U.S. Constitution allows government to favor religion, says Supreme Court Justice Scalia 

Antonin ScaliaNEW ORLEANS – Supreme Court Justice Antonin Scalia is never shy about voicing his strong, and strongly conservative, opinions about the role of religion in American society, and he has once again made headlines with what he called a “sermon” in which he said the U.S. Constitution can favor religion over “nonreligion,” according to a report by the Religious News Service (RNS).

RNS reported that Scalia told a gathering at a Catholic high school near New Orleans on Jan. 2, “one of the reasons God has been good to us is that we have done him honor.”

“Unlike the other countries of the world that do not even invoke his name, we do him honor. In presidential addresses, in Thanksgiving proclamations and in many other ways,” he said in a brief talk at Archbishop Rummel High School in Metarie, according to media reports.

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Holiday storms draw disaster relief volunteers to eight states

ALPHARETTA, Ga. (BP) – Deadly storm systems slashed across the nation over the holidays killing scores and bringing rapid response from Southern Baptist Disaster Relief volunteers. In Texas alone, eight people were killed and more than 800 dwellings were damaged or destroyed by tornadoes that struck the day after Christmas in Dallas. The rain accompanying the storm systems has the Mississippi River and its tributaries at flood stage.

Mickey Caison, North American Mission Board SBDR interim executive director, described the response as all too reminiscent of historic flooding that hit the St. Louis area in 1993. As of Monday, Jan. 4, 11 states had volunteers serving at ministry sites in Alabama, Arkansas, Illinois, Louisiana, Mississippi, Missouri, Oklahoma and Texas. Also on Monday, Jan. 4, NAMB dispatched equipment to assist flood survivors in Arkansas, Illinois and Missouri.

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Catholic school ordered to hire homosexual employees

MILTON, Mass. (BP) – A Massachusetts state court ruled in mid-December that a Catholic school may not deny employment to a homosexual, a decision activists hail as the first of its kind in the country.

Fontbonne Academy, an all-girls college preparatory school in Milton, offered Matthew Barrett a job as a food service director in the summer of 2013. But when Barrett filled out a new employee form and listed his "husband" as an emergency contact, school administrators rescinded the offer, citing Catholic belief that marriage is between a man and woman.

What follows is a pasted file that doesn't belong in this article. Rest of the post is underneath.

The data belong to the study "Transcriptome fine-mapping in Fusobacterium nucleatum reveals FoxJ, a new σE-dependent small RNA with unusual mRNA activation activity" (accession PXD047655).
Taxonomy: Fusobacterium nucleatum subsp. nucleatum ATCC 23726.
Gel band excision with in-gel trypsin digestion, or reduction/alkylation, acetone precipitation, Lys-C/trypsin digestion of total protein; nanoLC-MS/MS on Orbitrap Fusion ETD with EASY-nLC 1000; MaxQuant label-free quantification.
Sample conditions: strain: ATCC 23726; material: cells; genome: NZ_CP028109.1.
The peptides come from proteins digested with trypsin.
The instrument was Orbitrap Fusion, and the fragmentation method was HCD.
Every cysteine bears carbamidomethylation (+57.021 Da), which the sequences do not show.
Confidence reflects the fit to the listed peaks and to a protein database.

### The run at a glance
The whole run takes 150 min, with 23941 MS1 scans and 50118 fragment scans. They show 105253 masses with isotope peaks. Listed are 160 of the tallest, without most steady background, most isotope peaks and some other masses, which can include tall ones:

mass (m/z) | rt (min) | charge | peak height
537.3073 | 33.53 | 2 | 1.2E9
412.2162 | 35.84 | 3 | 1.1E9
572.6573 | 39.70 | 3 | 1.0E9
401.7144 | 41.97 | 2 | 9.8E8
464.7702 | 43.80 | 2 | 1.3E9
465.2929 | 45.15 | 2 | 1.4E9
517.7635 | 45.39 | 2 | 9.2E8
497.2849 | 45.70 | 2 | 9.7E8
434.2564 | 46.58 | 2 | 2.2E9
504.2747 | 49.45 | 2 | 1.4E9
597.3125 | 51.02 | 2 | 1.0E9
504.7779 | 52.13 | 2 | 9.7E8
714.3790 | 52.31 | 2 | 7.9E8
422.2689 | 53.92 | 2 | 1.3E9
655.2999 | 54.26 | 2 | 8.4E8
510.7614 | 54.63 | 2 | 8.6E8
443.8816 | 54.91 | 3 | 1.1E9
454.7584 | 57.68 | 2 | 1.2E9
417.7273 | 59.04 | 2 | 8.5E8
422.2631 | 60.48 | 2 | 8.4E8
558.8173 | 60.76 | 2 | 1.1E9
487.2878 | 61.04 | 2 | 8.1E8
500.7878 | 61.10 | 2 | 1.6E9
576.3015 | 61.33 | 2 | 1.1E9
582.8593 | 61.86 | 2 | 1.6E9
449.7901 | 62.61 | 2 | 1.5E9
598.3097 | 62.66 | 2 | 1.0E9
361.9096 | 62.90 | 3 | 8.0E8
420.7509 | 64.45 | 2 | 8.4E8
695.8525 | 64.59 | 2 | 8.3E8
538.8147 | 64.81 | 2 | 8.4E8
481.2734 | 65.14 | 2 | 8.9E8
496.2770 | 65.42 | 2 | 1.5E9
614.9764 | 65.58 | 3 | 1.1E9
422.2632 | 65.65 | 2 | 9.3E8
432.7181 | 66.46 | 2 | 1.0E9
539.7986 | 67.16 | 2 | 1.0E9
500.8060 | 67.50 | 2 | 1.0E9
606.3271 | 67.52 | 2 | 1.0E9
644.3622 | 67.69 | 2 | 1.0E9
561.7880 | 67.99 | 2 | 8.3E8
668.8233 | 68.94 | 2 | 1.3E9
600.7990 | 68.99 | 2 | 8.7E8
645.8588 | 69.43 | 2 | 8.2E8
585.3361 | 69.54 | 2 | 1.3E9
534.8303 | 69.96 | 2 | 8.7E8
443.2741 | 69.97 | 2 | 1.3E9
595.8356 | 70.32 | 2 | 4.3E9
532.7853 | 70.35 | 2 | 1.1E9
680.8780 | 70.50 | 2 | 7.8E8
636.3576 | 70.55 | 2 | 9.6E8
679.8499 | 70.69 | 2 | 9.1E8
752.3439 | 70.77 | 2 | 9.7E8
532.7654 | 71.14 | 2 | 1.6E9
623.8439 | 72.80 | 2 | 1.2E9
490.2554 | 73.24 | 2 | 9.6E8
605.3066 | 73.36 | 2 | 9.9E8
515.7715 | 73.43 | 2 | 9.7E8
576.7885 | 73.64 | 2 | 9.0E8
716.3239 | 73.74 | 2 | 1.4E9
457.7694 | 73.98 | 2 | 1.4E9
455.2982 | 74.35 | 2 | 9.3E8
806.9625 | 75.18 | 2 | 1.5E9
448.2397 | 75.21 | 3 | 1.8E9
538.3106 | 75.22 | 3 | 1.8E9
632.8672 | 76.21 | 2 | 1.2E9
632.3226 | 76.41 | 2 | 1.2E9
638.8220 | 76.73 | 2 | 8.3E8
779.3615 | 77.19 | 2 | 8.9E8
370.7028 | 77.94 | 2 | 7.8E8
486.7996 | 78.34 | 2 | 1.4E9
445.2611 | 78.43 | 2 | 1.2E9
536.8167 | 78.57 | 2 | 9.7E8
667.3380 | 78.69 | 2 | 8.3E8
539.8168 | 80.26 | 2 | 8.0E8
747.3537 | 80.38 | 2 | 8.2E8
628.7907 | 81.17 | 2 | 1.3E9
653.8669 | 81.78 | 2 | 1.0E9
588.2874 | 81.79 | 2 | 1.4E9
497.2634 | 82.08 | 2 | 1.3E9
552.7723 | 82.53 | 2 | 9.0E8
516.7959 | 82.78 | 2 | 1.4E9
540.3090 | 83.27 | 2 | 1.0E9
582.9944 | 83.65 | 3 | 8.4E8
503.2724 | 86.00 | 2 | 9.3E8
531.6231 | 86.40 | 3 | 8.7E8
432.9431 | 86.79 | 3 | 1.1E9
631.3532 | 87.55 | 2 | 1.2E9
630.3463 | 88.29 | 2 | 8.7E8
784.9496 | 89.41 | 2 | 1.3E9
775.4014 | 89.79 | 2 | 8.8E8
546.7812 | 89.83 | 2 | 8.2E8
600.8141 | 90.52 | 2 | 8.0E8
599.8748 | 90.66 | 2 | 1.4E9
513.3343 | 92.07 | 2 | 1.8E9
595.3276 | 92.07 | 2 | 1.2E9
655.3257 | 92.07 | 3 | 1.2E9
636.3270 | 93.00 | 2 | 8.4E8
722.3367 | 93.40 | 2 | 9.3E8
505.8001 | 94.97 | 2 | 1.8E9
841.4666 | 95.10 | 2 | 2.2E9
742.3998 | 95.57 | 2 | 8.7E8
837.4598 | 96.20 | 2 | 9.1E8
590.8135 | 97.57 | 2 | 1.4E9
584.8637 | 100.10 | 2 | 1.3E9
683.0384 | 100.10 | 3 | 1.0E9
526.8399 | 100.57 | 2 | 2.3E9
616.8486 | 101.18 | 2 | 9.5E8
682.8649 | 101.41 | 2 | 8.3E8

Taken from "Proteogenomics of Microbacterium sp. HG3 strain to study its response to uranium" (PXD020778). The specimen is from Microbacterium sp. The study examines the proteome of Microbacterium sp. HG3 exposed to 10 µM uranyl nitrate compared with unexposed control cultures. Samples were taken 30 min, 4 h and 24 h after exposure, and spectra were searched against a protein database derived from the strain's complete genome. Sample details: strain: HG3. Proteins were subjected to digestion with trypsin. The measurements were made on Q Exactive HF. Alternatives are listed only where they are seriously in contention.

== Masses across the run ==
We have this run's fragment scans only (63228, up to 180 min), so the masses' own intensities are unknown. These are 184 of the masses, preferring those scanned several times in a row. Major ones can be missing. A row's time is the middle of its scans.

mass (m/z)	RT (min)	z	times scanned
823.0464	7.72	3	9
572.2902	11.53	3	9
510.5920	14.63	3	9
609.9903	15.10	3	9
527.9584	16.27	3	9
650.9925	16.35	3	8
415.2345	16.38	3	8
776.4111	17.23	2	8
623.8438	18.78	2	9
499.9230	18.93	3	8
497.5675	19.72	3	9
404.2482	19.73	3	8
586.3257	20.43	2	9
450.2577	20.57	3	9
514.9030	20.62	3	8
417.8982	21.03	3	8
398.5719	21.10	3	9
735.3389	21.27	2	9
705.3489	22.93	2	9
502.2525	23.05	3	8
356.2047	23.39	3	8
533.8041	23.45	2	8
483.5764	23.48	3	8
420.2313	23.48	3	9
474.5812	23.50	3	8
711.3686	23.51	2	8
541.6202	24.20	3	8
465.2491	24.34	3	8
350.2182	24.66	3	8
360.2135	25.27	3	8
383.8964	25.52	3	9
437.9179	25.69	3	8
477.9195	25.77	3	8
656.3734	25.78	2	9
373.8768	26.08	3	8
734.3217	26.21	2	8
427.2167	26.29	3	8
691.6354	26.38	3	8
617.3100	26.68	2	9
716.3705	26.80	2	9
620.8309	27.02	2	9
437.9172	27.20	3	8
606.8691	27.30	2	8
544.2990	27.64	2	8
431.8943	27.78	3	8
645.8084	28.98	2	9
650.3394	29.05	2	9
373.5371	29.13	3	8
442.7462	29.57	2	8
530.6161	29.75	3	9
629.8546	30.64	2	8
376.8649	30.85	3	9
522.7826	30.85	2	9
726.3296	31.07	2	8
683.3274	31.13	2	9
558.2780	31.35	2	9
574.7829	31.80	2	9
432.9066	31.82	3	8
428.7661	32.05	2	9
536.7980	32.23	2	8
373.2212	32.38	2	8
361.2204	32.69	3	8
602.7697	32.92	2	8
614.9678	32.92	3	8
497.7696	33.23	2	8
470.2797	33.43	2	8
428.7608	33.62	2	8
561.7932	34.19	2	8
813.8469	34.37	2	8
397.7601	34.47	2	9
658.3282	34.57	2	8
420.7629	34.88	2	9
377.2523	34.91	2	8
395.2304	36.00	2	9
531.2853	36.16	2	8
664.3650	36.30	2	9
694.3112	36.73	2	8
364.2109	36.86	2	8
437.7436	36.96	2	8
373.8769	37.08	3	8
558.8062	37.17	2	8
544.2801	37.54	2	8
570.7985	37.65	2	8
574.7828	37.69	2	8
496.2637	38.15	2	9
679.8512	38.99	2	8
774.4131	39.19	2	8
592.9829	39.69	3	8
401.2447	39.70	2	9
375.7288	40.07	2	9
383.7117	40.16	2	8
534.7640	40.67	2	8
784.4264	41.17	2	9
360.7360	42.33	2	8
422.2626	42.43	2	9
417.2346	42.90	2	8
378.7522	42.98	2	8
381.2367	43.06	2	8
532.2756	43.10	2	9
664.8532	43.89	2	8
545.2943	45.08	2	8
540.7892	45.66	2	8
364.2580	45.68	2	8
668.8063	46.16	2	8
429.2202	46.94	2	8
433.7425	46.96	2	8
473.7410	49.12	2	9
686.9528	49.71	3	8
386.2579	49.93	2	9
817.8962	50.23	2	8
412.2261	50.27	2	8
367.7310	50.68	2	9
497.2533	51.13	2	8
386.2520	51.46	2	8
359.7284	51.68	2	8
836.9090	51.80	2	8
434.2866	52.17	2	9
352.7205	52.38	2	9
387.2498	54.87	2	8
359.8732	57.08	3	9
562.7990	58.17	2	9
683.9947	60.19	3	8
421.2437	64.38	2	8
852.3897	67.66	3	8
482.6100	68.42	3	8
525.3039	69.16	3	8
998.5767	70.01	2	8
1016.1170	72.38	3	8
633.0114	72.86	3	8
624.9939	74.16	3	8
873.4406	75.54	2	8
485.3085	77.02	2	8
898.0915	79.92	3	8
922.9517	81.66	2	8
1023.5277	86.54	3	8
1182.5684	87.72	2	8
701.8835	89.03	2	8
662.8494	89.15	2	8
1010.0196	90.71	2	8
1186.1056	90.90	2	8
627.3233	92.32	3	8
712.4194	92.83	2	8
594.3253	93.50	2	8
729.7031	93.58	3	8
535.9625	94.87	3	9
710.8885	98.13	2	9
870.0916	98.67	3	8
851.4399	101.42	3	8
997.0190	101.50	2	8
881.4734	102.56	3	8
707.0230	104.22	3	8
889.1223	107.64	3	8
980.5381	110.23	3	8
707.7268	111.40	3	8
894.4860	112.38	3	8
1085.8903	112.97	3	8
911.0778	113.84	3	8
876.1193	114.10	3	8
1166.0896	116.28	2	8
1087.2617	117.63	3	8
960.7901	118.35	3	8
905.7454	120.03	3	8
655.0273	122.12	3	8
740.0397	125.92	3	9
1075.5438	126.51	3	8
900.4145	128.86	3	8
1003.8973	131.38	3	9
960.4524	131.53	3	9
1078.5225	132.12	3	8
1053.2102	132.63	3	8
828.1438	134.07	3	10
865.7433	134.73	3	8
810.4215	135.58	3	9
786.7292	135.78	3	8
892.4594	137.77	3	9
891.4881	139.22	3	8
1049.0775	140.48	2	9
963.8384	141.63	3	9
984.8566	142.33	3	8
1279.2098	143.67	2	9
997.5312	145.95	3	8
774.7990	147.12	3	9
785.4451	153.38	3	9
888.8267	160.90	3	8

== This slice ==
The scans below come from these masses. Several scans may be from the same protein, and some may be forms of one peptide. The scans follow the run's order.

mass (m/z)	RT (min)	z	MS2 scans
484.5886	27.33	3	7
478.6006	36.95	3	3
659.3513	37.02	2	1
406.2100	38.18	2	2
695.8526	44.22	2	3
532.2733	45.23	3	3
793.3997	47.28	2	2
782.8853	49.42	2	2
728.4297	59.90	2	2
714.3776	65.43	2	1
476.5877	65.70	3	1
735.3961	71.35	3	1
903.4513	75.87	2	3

They said they required employees to model Catholic values.

On Dec. 30, Superior Court Associate Justice Douglas H. Wilkins ruled the school discriminated against Barrett in violation of Massachusetts law, which prohibits denying employment on the basis of "sexual orientation."

In a 21-page ruling, the judge wrote the facts of the case made it clear Barrett had "suffered denial of employment, that the reason for denial was his sexual orientation, and that he suffered harm as a result."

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Federal judge temporarily halts Arkansas abortion pill law

A federal judge on Thursday, Dec. 31, temporarily halted parts of a law set to go into effect today that limits how the abortion pill can be administered, the Arkansas Democrat-Gazette reported.

The 14-day restraining order keeps prosecutors around the state from enforcing certain sections of the new law until a lawsuit filed Monday by Planned Parenthood of the Heartland can be resolved, the Democrat-Gazette reported.

However, Judd Deere, spokesman for Attorney General Leslie Rutledge, said in an emailed statement that U.S. Judge Kristine Baker's ruling applies solely to the Planned Parenthood of the Heartland -- not to the only other abortion-providing health care center in the state, the Little Rock Family Planning Services.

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January prayer focus: 'In All Things Pray' 

NASHVILLE (BP) – January is a distinctive month of prayer across the Southern Baptist Convention.

It is a time when a readiness to pray can gain new traction in churches, large or small, urban or rural.

Listed as the "Call to Prayer" on the SBC Calendar, it gained momentum from the 2010 Great Commission Task Force report adopted by messengers to the SBC annual meeting in Orlando, Fla., and was placed on the SBC calendar as an annual focus during the convention's 2011 meeting in Phoenix.

This year's theme is "In All Things Pray," drawn from the familiar 2 Chronicles 7:14 passage, the journal SBC LIFE of the Executive Committee noted in its Winter 2015 issue.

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